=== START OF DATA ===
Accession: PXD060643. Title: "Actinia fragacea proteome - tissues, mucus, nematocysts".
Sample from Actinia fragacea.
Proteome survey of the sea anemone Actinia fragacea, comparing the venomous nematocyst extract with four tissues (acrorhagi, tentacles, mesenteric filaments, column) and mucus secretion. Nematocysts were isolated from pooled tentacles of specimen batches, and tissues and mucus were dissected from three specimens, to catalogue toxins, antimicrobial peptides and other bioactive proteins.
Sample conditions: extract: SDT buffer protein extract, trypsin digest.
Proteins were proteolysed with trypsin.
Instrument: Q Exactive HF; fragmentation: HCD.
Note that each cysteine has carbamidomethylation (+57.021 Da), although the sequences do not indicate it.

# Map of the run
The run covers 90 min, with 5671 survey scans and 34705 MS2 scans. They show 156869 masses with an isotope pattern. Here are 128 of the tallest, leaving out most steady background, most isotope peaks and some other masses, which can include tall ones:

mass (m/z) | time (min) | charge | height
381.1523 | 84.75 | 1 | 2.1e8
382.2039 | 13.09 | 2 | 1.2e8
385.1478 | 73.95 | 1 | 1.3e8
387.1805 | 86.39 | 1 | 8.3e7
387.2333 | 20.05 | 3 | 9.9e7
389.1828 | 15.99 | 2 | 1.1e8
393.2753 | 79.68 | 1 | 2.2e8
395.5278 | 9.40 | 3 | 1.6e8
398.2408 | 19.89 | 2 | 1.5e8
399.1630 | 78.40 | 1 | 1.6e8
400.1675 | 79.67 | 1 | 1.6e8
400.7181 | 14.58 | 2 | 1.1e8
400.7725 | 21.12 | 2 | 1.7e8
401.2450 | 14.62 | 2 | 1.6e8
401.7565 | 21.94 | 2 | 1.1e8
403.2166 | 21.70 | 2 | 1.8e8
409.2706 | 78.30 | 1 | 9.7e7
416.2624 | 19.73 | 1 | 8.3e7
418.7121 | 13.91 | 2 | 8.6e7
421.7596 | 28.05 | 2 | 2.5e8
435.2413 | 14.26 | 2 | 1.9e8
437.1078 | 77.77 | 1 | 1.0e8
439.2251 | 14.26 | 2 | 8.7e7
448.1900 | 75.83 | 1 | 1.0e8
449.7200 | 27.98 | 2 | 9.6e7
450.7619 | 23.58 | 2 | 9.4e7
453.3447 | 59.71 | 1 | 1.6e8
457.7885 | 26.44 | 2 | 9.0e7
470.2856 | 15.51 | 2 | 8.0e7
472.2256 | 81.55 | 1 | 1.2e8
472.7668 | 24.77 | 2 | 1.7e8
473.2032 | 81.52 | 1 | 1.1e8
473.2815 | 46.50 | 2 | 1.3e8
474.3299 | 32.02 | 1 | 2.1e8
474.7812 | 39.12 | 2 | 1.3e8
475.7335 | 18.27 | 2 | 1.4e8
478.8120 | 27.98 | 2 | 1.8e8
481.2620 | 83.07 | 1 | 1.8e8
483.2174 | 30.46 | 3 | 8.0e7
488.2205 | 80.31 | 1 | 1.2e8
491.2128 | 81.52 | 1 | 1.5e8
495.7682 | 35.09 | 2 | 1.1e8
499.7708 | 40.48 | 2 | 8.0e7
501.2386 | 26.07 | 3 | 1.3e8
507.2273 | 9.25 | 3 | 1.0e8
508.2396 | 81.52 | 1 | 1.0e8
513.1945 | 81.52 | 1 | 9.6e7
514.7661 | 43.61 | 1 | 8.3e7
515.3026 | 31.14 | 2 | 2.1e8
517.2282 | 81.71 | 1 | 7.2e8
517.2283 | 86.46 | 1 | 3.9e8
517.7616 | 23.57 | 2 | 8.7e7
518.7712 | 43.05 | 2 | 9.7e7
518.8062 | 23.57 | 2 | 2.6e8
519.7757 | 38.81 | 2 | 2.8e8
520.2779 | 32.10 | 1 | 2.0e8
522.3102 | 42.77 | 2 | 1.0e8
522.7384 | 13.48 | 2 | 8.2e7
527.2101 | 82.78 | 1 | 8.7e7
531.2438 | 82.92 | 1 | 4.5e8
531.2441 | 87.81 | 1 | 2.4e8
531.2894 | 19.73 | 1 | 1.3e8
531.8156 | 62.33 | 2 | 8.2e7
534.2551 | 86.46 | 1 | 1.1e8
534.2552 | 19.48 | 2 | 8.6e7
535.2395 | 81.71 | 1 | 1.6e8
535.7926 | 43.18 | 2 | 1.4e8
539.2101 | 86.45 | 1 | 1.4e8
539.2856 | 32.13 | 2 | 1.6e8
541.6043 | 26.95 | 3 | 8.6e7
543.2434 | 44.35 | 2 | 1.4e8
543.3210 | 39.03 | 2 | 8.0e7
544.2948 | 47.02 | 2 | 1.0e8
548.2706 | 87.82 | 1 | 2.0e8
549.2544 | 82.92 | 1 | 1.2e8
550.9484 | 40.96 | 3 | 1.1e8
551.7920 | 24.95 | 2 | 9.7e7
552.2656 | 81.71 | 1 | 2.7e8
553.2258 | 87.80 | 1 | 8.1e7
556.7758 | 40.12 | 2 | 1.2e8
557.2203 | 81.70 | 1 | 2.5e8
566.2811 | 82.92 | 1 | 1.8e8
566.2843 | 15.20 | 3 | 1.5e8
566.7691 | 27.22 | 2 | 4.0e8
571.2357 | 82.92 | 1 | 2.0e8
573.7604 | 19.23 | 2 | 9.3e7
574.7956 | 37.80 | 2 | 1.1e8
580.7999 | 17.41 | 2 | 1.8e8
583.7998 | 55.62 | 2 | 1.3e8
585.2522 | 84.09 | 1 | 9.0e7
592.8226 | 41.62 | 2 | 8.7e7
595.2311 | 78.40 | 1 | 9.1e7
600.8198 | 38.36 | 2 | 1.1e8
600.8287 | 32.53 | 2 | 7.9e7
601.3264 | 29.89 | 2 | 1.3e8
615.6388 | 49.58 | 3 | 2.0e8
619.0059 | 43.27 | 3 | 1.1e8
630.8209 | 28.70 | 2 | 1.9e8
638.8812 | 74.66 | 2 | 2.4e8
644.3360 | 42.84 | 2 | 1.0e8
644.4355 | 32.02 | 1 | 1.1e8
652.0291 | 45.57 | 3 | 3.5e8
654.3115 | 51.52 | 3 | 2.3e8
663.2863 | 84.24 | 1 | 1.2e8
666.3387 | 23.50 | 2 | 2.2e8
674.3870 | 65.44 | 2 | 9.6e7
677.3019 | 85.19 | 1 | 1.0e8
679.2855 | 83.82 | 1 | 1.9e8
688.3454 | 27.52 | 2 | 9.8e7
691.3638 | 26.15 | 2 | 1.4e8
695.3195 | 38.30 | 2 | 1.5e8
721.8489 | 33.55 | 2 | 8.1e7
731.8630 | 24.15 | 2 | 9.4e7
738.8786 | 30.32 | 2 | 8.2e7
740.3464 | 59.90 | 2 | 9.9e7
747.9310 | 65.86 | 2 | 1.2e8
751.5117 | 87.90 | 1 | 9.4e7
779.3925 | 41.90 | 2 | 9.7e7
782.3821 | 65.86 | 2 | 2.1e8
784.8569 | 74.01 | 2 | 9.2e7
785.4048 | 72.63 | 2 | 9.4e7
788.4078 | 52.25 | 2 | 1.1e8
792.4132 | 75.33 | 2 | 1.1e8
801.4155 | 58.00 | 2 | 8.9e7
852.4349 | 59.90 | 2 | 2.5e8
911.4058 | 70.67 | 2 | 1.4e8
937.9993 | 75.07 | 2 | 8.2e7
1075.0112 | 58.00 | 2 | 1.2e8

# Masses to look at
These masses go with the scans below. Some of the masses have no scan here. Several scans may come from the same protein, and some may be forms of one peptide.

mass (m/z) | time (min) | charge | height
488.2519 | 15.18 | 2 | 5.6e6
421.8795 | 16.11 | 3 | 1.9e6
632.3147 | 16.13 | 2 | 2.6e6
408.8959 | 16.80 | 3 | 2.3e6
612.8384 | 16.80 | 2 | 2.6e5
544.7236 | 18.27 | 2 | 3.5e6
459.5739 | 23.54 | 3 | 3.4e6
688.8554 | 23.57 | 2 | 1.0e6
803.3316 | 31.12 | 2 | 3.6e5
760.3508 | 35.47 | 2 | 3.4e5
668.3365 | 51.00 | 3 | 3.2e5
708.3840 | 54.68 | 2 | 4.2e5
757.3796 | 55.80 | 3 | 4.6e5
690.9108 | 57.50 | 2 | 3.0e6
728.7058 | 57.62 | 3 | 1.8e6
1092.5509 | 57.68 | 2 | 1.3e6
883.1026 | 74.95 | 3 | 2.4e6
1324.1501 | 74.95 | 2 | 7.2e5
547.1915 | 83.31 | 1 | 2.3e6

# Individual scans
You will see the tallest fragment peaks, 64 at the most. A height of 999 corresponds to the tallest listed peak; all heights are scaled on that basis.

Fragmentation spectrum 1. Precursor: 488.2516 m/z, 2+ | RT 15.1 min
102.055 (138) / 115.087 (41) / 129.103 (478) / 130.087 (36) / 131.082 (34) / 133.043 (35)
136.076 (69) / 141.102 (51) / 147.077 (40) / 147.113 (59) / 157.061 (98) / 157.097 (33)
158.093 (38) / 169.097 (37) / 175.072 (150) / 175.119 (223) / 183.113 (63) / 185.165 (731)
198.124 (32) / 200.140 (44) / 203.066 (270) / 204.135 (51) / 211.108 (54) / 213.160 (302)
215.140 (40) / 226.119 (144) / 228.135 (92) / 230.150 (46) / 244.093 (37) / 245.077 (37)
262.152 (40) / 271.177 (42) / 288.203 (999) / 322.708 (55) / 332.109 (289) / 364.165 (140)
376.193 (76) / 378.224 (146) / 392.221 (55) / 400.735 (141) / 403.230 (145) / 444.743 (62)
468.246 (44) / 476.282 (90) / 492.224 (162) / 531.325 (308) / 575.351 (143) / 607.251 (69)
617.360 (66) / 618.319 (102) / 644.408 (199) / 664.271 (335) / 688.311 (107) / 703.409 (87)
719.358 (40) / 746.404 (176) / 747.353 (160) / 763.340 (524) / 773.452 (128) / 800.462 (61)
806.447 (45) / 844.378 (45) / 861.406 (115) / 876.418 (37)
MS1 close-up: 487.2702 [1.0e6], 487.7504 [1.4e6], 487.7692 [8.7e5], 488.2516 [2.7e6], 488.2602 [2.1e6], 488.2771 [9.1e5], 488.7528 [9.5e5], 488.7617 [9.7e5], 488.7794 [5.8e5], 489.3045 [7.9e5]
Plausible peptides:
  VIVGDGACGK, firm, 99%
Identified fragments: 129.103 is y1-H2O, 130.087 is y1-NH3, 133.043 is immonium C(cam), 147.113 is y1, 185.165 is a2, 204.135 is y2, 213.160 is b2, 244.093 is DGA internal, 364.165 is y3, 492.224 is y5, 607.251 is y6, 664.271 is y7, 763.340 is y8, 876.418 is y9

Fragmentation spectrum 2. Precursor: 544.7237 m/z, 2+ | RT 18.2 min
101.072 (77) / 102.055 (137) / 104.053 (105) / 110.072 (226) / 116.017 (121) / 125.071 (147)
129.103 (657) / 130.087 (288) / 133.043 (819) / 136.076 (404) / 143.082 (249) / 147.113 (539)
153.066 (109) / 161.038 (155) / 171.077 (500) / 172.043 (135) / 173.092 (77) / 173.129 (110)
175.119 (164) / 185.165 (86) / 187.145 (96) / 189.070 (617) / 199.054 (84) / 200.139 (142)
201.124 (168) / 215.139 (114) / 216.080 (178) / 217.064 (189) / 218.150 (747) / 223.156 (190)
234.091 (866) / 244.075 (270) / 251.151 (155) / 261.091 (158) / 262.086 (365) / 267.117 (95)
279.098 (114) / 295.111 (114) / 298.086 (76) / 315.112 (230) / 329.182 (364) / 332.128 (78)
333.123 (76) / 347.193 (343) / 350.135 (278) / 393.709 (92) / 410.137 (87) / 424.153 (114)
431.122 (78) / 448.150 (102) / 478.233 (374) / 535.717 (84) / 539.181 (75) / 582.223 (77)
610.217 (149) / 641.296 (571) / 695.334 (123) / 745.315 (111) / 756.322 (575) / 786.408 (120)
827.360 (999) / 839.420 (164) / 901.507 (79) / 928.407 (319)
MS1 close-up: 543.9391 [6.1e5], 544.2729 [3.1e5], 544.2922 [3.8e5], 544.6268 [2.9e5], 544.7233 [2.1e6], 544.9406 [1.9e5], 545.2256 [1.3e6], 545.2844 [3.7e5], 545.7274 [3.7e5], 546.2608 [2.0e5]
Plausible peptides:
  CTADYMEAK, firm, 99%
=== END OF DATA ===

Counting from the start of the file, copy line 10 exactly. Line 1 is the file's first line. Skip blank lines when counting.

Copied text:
mass (m/z) | time (min) | charge | height